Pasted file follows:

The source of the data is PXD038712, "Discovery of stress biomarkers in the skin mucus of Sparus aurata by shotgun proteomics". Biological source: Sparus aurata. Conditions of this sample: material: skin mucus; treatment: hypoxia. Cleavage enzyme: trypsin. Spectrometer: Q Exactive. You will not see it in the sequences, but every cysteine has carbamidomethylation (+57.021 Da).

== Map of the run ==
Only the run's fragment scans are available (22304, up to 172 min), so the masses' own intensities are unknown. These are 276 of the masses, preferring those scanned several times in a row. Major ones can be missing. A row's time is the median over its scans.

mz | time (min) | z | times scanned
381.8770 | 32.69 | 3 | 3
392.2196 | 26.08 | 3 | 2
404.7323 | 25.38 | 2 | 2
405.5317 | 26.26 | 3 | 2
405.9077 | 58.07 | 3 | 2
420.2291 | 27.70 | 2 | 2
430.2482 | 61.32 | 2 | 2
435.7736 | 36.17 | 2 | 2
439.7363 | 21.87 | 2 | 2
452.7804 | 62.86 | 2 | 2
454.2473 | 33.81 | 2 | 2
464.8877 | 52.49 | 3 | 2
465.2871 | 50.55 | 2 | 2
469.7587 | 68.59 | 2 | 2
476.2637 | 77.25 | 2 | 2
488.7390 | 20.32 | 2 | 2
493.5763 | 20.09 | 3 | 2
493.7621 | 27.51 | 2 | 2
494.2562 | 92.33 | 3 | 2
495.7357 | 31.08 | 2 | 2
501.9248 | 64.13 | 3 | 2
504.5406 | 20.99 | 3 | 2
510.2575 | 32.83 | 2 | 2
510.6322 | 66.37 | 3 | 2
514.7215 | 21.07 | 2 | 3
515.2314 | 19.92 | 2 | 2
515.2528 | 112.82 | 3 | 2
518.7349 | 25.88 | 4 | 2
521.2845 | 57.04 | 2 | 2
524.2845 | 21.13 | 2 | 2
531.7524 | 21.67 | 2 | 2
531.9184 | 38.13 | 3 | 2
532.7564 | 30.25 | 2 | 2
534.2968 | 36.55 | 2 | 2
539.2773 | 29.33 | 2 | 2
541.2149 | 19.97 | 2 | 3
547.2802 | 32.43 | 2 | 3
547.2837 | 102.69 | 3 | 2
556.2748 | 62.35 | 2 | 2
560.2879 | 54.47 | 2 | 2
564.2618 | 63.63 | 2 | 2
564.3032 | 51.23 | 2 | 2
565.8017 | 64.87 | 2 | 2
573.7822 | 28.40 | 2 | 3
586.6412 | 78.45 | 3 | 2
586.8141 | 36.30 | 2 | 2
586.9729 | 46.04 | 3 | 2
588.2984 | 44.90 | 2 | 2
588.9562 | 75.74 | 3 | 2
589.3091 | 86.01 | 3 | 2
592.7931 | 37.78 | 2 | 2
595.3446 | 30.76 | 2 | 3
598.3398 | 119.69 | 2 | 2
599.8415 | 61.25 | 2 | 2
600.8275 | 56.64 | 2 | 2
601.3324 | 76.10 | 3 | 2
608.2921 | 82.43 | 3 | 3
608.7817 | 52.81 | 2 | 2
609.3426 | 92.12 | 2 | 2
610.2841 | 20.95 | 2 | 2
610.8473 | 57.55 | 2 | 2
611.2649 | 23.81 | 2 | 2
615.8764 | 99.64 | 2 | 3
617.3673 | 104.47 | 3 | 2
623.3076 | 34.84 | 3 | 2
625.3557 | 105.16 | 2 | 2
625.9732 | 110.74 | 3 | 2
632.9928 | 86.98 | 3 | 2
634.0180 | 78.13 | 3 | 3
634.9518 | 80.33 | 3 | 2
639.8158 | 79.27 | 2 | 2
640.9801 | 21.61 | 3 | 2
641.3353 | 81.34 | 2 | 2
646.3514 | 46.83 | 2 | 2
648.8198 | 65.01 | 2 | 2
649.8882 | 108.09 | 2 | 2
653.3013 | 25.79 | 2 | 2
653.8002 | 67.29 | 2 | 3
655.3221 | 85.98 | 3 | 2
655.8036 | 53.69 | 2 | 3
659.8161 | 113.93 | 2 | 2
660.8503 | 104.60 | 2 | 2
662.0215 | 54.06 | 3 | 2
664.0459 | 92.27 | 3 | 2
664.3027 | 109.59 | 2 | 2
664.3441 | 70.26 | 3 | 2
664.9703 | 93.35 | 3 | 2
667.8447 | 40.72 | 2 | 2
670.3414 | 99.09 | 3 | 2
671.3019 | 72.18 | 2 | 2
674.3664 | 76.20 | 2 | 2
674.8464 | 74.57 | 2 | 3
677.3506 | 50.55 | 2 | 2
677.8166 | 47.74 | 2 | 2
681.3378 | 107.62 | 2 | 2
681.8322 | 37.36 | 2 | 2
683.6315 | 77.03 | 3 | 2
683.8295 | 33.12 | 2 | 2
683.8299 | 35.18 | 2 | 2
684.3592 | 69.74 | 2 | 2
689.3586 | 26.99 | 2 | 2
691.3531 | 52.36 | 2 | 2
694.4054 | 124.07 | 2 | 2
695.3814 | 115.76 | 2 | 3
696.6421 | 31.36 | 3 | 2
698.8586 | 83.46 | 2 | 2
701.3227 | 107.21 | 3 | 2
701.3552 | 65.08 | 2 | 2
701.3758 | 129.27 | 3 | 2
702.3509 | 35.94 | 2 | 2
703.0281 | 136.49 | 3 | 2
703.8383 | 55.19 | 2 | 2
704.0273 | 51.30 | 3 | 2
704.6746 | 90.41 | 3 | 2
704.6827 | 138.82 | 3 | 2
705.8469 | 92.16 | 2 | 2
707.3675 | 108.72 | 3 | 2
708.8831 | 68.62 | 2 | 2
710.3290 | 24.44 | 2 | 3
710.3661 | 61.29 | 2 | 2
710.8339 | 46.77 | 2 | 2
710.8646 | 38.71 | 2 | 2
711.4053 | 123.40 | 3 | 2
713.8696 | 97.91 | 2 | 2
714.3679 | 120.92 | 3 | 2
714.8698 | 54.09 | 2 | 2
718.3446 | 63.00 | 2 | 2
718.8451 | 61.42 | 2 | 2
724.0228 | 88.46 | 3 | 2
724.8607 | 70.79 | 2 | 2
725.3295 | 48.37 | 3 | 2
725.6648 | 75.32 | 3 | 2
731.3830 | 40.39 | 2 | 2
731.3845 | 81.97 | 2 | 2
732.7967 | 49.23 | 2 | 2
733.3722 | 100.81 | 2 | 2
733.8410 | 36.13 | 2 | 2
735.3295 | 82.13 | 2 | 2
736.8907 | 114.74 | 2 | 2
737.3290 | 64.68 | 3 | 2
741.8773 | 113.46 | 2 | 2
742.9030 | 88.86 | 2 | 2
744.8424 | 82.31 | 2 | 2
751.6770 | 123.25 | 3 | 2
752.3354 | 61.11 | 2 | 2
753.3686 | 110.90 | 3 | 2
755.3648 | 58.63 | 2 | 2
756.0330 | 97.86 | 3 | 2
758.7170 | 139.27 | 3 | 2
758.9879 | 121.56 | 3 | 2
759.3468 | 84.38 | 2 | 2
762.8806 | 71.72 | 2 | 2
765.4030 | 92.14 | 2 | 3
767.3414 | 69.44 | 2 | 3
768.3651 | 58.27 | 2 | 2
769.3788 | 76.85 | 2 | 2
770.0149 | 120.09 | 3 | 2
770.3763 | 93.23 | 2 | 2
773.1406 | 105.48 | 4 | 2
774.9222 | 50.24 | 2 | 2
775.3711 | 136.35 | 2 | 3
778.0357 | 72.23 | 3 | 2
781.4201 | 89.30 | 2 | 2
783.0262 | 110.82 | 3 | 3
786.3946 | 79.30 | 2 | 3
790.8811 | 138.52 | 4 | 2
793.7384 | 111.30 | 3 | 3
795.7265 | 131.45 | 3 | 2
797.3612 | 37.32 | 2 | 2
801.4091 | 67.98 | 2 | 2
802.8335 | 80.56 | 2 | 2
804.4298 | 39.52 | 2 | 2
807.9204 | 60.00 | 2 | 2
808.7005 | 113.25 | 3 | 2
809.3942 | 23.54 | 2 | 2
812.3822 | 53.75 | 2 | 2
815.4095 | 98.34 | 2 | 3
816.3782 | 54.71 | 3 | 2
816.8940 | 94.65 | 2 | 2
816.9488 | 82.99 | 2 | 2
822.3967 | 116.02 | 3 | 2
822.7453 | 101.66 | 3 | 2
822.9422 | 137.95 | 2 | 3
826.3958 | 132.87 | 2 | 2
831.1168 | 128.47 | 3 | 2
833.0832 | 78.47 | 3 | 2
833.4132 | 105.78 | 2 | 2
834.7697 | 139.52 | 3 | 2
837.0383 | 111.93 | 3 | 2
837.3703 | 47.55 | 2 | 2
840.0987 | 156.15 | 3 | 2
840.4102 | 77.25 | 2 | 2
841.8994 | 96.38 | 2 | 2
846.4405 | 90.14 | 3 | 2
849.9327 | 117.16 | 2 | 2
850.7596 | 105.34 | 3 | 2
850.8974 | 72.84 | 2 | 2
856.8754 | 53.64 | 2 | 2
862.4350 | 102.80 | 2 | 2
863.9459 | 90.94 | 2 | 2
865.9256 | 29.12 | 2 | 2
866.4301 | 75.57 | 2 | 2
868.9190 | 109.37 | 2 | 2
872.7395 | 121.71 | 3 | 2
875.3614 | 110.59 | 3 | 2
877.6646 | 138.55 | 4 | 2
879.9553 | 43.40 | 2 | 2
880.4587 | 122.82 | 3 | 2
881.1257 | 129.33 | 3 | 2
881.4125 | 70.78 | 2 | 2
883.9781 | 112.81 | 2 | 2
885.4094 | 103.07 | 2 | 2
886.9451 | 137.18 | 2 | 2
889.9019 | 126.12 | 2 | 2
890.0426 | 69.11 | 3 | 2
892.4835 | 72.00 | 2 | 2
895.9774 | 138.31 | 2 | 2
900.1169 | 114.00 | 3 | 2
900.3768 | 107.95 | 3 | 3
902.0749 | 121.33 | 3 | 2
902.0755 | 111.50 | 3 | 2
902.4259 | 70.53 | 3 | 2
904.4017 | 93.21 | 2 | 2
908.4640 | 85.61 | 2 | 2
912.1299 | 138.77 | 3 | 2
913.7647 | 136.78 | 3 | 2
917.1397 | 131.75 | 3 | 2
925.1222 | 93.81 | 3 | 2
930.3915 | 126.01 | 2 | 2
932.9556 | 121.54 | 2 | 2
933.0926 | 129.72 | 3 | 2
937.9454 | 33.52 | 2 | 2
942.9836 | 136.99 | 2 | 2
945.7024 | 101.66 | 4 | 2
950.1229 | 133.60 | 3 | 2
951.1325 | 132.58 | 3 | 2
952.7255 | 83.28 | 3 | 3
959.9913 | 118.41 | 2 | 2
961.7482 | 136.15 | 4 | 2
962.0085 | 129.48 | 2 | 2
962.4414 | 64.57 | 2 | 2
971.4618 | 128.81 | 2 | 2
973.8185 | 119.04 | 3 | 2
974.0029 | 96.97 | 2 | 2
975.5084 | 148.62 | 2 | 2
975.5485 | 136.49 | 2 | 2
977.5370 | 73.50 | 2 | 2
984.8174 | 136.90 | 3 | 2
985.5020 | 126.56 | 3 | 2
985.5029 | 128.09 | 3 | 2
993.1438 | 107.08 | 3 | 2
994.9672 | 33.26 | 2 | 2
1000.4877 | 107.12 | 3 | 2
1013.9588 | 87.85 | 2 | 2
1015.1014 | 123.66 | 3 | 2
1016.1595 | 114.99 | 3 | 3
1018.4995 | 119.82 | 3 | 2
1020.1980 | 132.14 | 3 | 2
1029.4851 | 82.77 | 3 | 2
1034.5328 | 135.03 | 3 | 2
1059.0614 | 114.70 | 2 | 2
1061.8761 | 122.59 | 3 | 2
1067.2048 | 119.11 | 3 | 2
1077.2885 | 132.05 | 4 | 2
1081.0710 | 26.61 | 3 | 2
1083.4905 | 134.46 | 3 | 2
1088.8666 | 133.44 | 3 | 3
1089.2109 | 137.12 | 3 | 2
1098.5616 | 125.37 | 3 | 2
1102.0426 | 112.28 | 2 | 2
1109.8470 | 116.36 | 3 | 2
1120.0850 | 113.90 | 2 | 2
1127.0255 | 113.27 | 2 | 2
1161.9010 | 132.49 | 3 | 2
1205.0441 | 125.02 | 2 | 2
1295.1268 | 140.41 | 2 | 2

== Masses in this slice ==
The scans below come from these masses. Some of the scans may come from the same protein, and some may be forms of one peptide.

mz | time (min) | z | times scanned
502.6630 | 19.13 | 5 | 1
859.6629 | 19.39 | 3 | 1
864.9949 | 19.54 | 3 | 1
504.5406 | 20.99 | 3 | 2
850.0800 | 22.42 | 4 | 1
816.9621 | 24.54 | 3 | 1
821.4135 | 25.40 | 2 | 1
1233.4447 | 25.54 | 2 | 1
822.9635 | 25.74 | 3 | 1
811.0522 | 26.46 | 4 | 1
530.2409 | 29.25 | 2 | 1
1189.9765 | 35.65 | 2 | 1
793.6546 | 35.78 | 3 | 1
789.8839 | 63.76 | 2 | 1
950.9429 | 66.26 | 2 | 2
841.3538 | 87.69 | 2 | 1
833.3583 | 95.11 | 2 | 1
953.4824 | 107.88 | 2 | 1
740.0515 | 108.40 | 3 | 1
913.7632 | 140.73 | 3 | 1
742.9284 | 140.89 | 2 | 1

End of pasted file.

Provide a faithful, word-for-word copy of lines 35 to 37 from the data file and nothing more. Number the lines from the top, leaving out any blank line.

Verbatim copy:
531.7524 | 21.67 | 2 | 2
531.9184 | 38.13 | 3 | 2
532.7564 | 30.25 | 2 | 2